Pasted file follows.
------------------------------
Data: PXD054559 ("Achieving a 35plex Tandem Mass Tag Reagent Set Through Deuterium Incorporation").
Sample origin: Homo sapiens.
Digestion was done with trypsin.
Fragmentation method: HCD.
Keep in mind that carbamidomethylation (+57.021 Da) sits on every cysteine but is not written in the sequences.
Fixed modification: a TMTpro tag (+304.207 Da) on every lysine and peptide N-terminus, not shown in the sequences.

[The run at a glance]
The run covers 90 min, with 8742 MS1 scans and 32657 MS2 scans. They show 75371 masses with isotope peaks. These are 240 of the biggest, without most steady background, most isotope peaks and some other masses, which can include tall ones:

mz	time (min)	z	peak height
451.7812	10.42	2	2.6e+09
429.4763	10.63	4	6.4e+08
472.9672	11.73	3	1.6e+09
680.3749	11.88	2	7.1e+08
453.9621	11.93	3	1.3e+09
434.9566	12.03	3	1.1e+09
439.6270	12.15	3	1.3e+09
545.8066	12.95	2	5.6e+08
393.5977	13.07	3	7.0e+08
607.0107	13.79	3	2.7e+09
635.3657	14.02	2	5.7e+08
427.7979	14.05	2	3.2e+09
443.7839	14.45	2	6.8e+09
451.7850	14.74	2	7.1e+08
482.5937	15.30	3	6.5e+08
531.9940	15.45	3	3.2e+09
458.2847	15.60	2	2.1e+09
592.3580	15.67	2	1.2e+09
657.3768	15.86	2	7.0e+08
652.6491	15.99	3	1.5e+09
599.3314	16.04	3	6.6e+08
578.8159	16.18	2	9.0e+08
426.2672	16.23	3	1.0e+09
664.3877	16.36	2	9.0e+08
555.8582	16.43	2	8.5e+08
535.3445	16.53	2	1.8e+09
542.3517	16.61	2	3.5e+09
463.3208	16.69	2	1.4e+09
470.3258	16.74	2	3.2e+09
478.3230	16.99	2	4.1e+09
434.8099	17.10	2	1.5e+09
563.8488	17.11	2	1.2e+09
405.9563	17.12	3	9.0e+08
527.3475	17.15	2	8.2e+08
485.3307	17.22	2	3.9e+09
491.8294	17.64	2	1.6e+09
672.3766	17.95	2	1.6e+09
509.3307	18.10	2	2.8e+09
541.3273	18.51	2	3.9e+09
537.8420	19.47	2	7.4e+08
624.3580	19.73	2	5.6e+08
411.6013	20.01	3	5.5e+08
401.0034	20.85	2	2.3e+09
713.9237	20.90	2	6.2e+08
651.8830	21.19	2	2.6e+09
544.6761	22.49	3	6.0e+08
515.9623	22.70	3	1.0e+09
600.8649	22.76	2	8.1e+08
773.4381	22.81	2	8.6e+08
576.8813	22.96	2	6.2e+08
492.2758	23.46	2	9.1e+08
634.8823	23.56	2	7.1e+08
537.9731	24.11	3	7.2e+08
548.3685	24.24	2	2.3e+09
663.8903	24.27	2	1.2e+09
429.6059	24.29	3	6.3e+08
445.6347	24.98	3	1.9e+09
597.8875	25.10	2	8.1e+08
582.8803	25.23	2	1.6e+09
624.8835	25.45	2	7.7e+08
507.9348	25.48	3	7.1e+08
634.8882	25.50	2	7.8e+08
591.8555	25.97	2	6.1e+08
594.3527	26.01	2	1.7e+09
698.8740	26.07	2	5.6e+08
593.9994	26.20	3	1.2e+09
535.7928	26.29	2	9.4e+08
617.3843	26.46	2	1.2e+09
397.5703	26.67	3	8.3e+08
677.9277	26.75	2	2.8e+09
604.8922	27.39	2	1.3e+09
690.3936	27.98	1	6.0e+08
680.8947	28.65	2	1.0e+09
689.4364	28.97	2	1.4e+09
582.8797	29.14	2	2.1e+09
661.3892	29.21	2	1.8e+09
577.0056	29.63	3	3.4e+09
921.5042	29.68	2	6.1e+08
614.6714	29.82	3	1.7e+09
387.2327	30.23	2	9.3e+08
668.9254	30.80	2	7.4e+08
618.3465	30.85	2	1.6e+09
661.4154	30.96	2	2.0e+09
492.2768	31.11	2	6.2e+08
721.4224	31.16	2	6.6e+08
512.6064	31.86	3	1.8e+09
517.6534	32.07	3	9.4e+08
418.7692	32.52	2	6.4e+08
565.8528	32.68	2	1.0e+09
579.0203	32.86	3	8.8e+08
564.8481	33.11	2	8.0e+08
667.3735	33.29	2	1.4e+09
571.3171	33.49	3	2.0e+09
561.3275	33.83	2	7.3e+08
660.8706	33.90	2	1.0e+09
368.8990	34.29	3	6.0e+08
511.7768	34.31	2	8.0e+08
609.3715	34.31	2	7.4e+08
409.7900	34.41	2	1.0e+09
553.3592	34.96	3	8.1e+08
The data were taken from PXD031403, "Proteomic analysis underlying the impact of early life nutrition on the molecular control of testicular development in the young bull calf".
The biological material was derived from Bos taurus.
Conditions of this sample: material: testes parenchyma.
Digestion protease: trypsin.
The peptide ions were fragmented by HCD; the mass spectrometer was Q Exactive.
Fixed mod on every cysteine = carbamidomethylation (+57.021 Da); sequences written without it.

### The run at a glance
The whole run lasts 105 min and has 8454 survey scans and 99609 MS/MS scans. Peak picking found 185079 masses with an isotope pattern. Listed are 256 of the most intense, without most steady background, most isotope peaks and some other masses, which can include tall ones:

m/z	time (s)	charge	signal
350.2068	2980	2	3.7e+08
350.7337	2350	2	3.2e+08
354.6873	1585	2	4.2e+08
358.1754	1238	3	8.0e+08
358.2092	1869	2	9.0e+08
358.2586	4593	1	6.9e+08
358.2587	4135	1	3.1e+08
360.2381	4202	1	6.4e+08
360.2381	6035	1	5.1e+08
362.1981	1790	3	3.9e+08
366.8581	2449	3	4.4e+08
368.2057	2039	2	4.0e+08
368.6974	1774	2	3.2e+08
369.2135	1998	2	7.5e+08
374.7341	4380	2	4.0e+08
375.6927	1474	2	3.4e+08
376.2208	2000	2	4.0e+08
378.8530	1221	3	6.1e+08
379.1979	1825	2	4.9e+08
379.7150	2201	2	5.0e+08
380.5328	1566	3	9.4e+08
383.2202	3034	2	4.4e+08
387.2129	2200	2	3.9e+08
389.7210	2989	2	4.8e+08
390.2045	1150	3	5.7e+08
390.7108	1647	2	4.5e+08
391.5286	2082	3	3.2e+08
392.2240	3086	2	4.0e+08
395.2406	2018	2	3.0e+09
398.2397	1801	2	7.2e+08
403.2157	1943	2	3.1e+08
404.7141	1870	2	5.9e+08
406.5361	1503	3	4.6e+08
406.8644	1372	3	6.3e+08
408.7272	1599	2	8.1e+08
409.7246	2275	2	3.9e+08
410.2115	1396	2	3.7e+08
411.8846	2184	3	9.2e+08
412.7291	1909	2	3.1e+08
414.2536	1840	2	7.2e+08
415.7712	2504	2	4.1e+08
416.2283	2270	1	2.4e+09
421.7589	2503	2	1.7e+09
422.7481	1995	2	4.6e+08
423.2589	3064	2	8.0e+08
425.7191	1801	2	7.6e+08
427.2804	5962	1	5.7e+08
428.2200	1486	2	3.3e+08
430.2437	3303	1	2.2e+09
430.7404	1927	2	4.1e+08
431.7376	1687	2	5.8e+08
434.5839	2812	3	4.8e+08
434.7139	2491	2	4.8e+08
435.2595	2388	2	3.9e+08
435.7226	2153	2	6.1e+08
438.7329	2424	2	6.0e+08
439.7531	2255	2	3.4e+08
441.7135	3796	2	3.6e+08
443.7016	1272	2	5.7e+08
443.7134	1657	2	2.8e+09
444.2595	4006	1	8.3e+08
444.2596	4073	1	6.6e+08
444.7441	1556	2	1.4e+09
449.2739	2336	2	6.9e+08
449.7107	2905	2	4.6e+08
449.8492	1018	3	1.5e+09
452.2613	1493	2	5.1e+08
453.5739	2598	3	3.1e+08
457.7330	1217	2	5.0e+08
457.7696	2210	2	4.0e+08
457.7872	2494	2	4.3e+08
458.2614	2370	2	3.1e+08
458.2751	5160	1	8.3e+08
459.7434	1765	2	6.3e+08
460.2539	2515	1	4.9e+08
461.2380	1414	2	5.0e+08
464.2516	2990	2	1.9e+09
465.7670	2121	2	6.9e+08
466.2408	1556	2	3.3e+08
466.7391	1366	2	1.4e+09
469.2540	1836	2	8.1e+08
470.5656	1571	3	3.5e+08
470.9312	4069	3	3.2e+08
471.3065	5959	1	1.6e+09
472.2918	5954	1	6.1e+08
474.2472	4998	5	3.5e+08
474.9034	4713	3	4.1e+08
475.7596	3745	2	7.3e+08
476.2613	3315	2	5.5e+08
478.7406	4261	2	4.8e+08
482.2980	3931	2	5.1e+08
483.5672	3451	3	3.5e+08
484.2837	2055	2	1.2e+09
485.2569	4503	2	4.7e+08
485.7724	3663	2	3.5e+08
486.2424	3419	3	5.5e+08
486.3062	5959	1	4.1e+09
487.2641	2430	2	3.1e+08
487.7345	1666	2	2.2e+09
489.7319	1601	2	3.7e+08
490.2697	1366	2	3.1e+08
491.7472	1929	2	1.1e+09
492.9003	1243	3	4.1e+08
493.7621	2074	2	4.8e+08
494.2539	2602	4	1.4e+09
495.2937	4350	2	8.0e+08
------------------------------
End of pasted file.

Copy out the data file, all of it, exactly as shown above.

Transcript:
Data: PXD054559 ("Achieving a 35plex Tandem Mass Tag Reagent Set Through Deuterium Incorporation").
Sample origin: Homo sapiens.
Digestion was done with trypsin.
Fragmentation method: HCD.
Keep in mind that carbamidomethylation (+57.021 Da) sits on every cysteine but is not written in the sequences.
Fixed modification: a TMTpro tag (+304.207 Da) on every lysine and peptide N-terminus, not shown in the sequences.

[The run at a glance]
The run covers 90 min, with 8742 MS1 scans and 32657 MS2 scans. They show 75371 masses with isotope peaks. These are 240 of the biggest, without most steady background, most isotope peaks and some other masses, which can include tall ones:

mz	time (min)	z	peak height
451.7812	10.42	2	2.6e+09
429.4763	10.63	4	6.4e+08
472.9672	11.73	3	1.6e+09
680.3749	11.88	2	7.1e+08
453.9621	11.93	3	1.3e+09
434.9566	12.03	3	1.1e+09
439.6270	12.15	3	1.3e+09
545.8066	12.95	2	5.6e+08
393.5977	13.07	3	7.0e+08
607.0107	13.79	3	2.7e+09
635.3657	14.02	2	5.7e+08
427.7979	14.05	2	3.2e+09
443.7839	14.45	2	6.8e+09
451.7850	14.74	2	7.1e+08
482.5937	15.30	3	6.5e+08
531.9940	15.45	3	3.2e+09
458.2847	15.60	2	2.1e+09
592.3580	15.67	2	1.2e+09
657.3768	15.86	2	7.0e+08
652.6491	15.99	3	1.5e+09
599.3314	16.04	3	6.6e+08
578.8159	16.18	2	9.0e+08
426.2672	16.23	3	1.0e+09
664.3877	16.36	2	9.0e+08
555.8582	16.43	2	8.5e+08
535.3445	16.53	2	1.8e+09
542.3517	16.61	2	3.5e+09
463.3208	16.69	2	1.4e+09
470.3258	16.74	2	3.2e+09
478.3230	16.99	2	4.1e+09
434.8099	17.10	2	1.5e+09
563.8488	17.11	2	1.2e+09
405.9563	17.12	3	9.0e+08
527.3475	17.15	2	8.2e+08
485.3307	17.22	2	3.9e+09
491.8294	17.64	2	1.6e+09
672.3766	17.95	2	1.6e+09
509.3307	18.10	2	2.8e+09
541.3273	18.51	2	3.9e+09
537.8420	19.47	2	7.4e+08
624.3580	19.73	2	5.6e+08
411.6013	20.01	3	5.5e+08
401.0034	20.85	2	2.3e+09
713.9237	20.90	2	6.2e+08
651.8830	21.19	2	2.6e+09
544.6761	22.49	3	6.0e+08
515.9623	22.70	3	1.0e+09
600.8649	22.76	2	8.1e+08
773.4381	22.81	2	8.6e+08
576.8813	22.96	2	6.2e+08
492.2758	23.46	2	9.1e+08
634.8823	23.56	2	7.1e+08
537.9731	24.11	3	7.2e+08
548.3685	24.24	2	2.3e+09
663.8903	24.27	2	1.2e+09
429.6059	24.29	3	6.3e+08
445.6347	24.98	3	1.9e+09
597.8875	25.10	2	8.1e+08
582.8803	25.23	2	1.6e+09
624.8835	25.45	2	7.7e+08
507.9348	25.48	3	7.1e+08
634.8882	25.50	2	7.8e+08
591.8555	25.97	2	6.1e+08
594.3527	26.01	2	1.7e+09
698.8740	26.07	2	5.6e+08
593.9994	26.20	3	1.2e+09
535.7928	26.29	2	9.4e+08
617.3843	26.46	2	1.2e+09
397.5703	26.67	3	8.3e+08
677.9277	26.75	2	2.8e+09
604.8922	27.39	2	1.3e+09
690.3936	27.98	1	6.0e+08
680.8947	28.65	2	1.0e+09
689.4364	28.97	2	1.4e+09
582.8797	29.14	2	2.1e+09
661.3892	29.21	2	1.8e+09
577.0056	29.63	3	3.4e+09
921.5042	29.68	2	6.1e+08
614.6714	29.82	3	1.7e+09
387.2327	30.23	2	9.3e+08
668.9254	30.80	2	7.4e+08
618.3465	30.85	2	1.6e+09
661.4154	30.96	2	2.0e+09
492.2768	31.11	2	6.2e+08
721.4224	31.16	2	6.6e+08
512.6064	31.86	3	1.8e+09
517.6534	32.07	3	9.4e+08
418.7692	32.52	2	6.4e+08
565.8528	32.68	2	1.0e+09
579.0203	32.86	3	8.8e+08
564.8481	33.11	2	8.0e+08
667.3735	33.29	2	1.4e+09
571.3171	33.49	3	2.0e+09
561.3275	33.83	2	7.3e+08
660.8706	33.90	2	1.0e+09
368.8990	34.29	3	6.0e+08
511.7768	34.31	2	8.0e+08
609.3715	34.31	2	7.4e+08
409.7900	34.41	2	1.0e+09
553.3592	34.96	3	8.1e+08
The data were taken from PXD031403, "Proteomic analysis underlying the impact of early life nutrition on the molecular control of testicular development in the young bull calf".
The biological material was derived from Bos taurus.
Conditions of this sample: material: testes parenchyma.
Digestion protease: trypsin.
The peptide ions were fragmented by HCD; the mass spectrometer was Q Exactive.
Fixed mod on every cysteine = carbamidomethylation (+57.021 Da); sequences written without it.

### The run at a glance
The whole run lasts 105 min and has 8454 survey scans and 99609 MS/MS scans. Peak picking found 185079 masses with an isotope pattern. Listed are 256 of the most intense, without most steady background, most isotope peaks and some other masses, which can include tall ones:

m/z	time (s)	charge	signal
350.2068	2980	2	3.7e+08
350.7337	2350	2	3.2e+08
354.6873	1585	2	4.2e+08
358.1754	1238	3	8.0e+08
358.2092	1869	2	9.0e+08
358.2586	4593	1	6.9e+08
358.2587	4135	1	3.1e+08
360.2381	4202	1	6.4e+08
360.2381	6035	1	5.1e+08
362.1981	1790	3	3.9e+08
366.8581	2449	3	4.4e+08
368.2057	2039	2	4.0e+08
368.6974	1774	2	3.2e+08
369.2135	1998	2	7.5e+08
374.7341	4380	2	4.0e+08
375.6927	1474	2	3.4e+08
376.2208	2000	2	4.0e+08
378.8530	1221	3	6.1e+08
379.1979	1825	2	4.9e+08
379.7150	2201	2	5.0e+08
380.5328	1566	3	9.4e+08
383.2202	3034	2	4.4e+08
387.2129	2200	2	3.9e+08
389.7210	2989	2	4.8e+08
390.2045	1150	3	5.7e+08
390.7108	1647	2	4.5e+08
391.5286	2082	3	3.2e+08
392.2240	3086	2	4.0e+08
395.2406	2018	2	3.0e+09
398.2397	1801	2	7.2e+08
403.2157	1943	2	3.1e+08
404.7141	1870	2	5.9e+08
406.5361	1503	3	4.6e+08
406.8644	1372	3	6.3e+08
408.7272	1599	2	8.1e+08
409.7246	2275	2	3.9e+08
410.2115	1396	2	3.7e+08
411.8846	2184	3	9.2e+08
412.7291	1909	2	3.1e+08
414.2536	1840	2	7.2e+08
415.7712	2504	2	4.1e+08
416.2283	2270	1	2.4e+09
421.7589	2503	2	1.7e+09
422.7481	1995	2	4.6e+08
423.2589	3064	2	8.0e+08
425.7191	1801	2	7.6e+08
427.2804	5962	1	5.7e+08
428.2200	1486	2	3.3e+08
430.2437	3303	1	2.2e+09
430.7404	1927	2	4.1e+08
431.7376	1687	2	5.8e+08
434.5839	2812	3	4.8e+08
434.7139	2491	2	4.8e+08
435.2595	2388	2	3.9e+08
435.7226	2153	2	6.1e+08
438.7329	2424	2	6.0e+08
439.7531	2255	2	3.4e+08
441.7135	3796	2	3.6e+08
443.7016	1272	2	5.7e+08
443.7134	1657	2	2.8e+09
444.2595	4006	1	8.3e+08
444.2596	4073	1	6.6e+08
444.7441	1556	2	1.4e+09
449.2739	2336	2	6.9e+08
449.7107	2905	2	4.6e+08
449.8492	1018	3	1.5e+09
452.2613	1493	2	5.1e+08
453.5739	2598	3	3.1e+08
457.7330	1217	2	5.0e+08
457.7696	2210	2	4.0e+08
457.7872	2494	2	4.3e+08
458.2614	2370	2	3.1e+08
458.2751	5160	1	8.3e+08
459.7434	1765	2	6.3e+08
460.2539	2515	1	4.9e+08
461.2380	1414	2	5.0e+08
464.2516	2990	2	1.9e+09
465.7670	2121	2	6.9e+08
466.2408	1556	2	3.3e+08
466.7391	1366	2	1.4e+09
469.2540	1836	2	8.1e+08
470.5656	1571	3	3.5e+08
470.9312	4069	3	3.2e+08
471.3065	5959	1	1.6e+09
472.2918	5954	1	6.1e+08
474.2472	4998	5	3.5e+08
474.9034	4713	3	4.1e+08
475.7596	3745	2	7.3e+08
476.2613	3315	2	5.5e+08
478.7406	4261	2	4.8e+08
482.2980	3931	2	5.1e+08
483.5672	3451	3	3.5e+08
484.2837	2055	2	1.2e+09
485.2569	4503	2	4.7e+08
485.7724	3663	2	3.5e+08
486.2424	3419	3	5.5e+08
486.3062	5959	1	4.1e+09
487.2641	2430	2	3.1e+08
487.7345	1666	2	2.2e+09
489.7319	1601	2	3.7e+08
490.2697	1366	2	3.1e+08
491.7472	1929	2	1.1e+09
492.9003	1243	3	4.1e+08
493.7621	2074	2	4.8e+08
494.2539	2602	4	1.4e+09
495.2937	4350	2	8.0e+08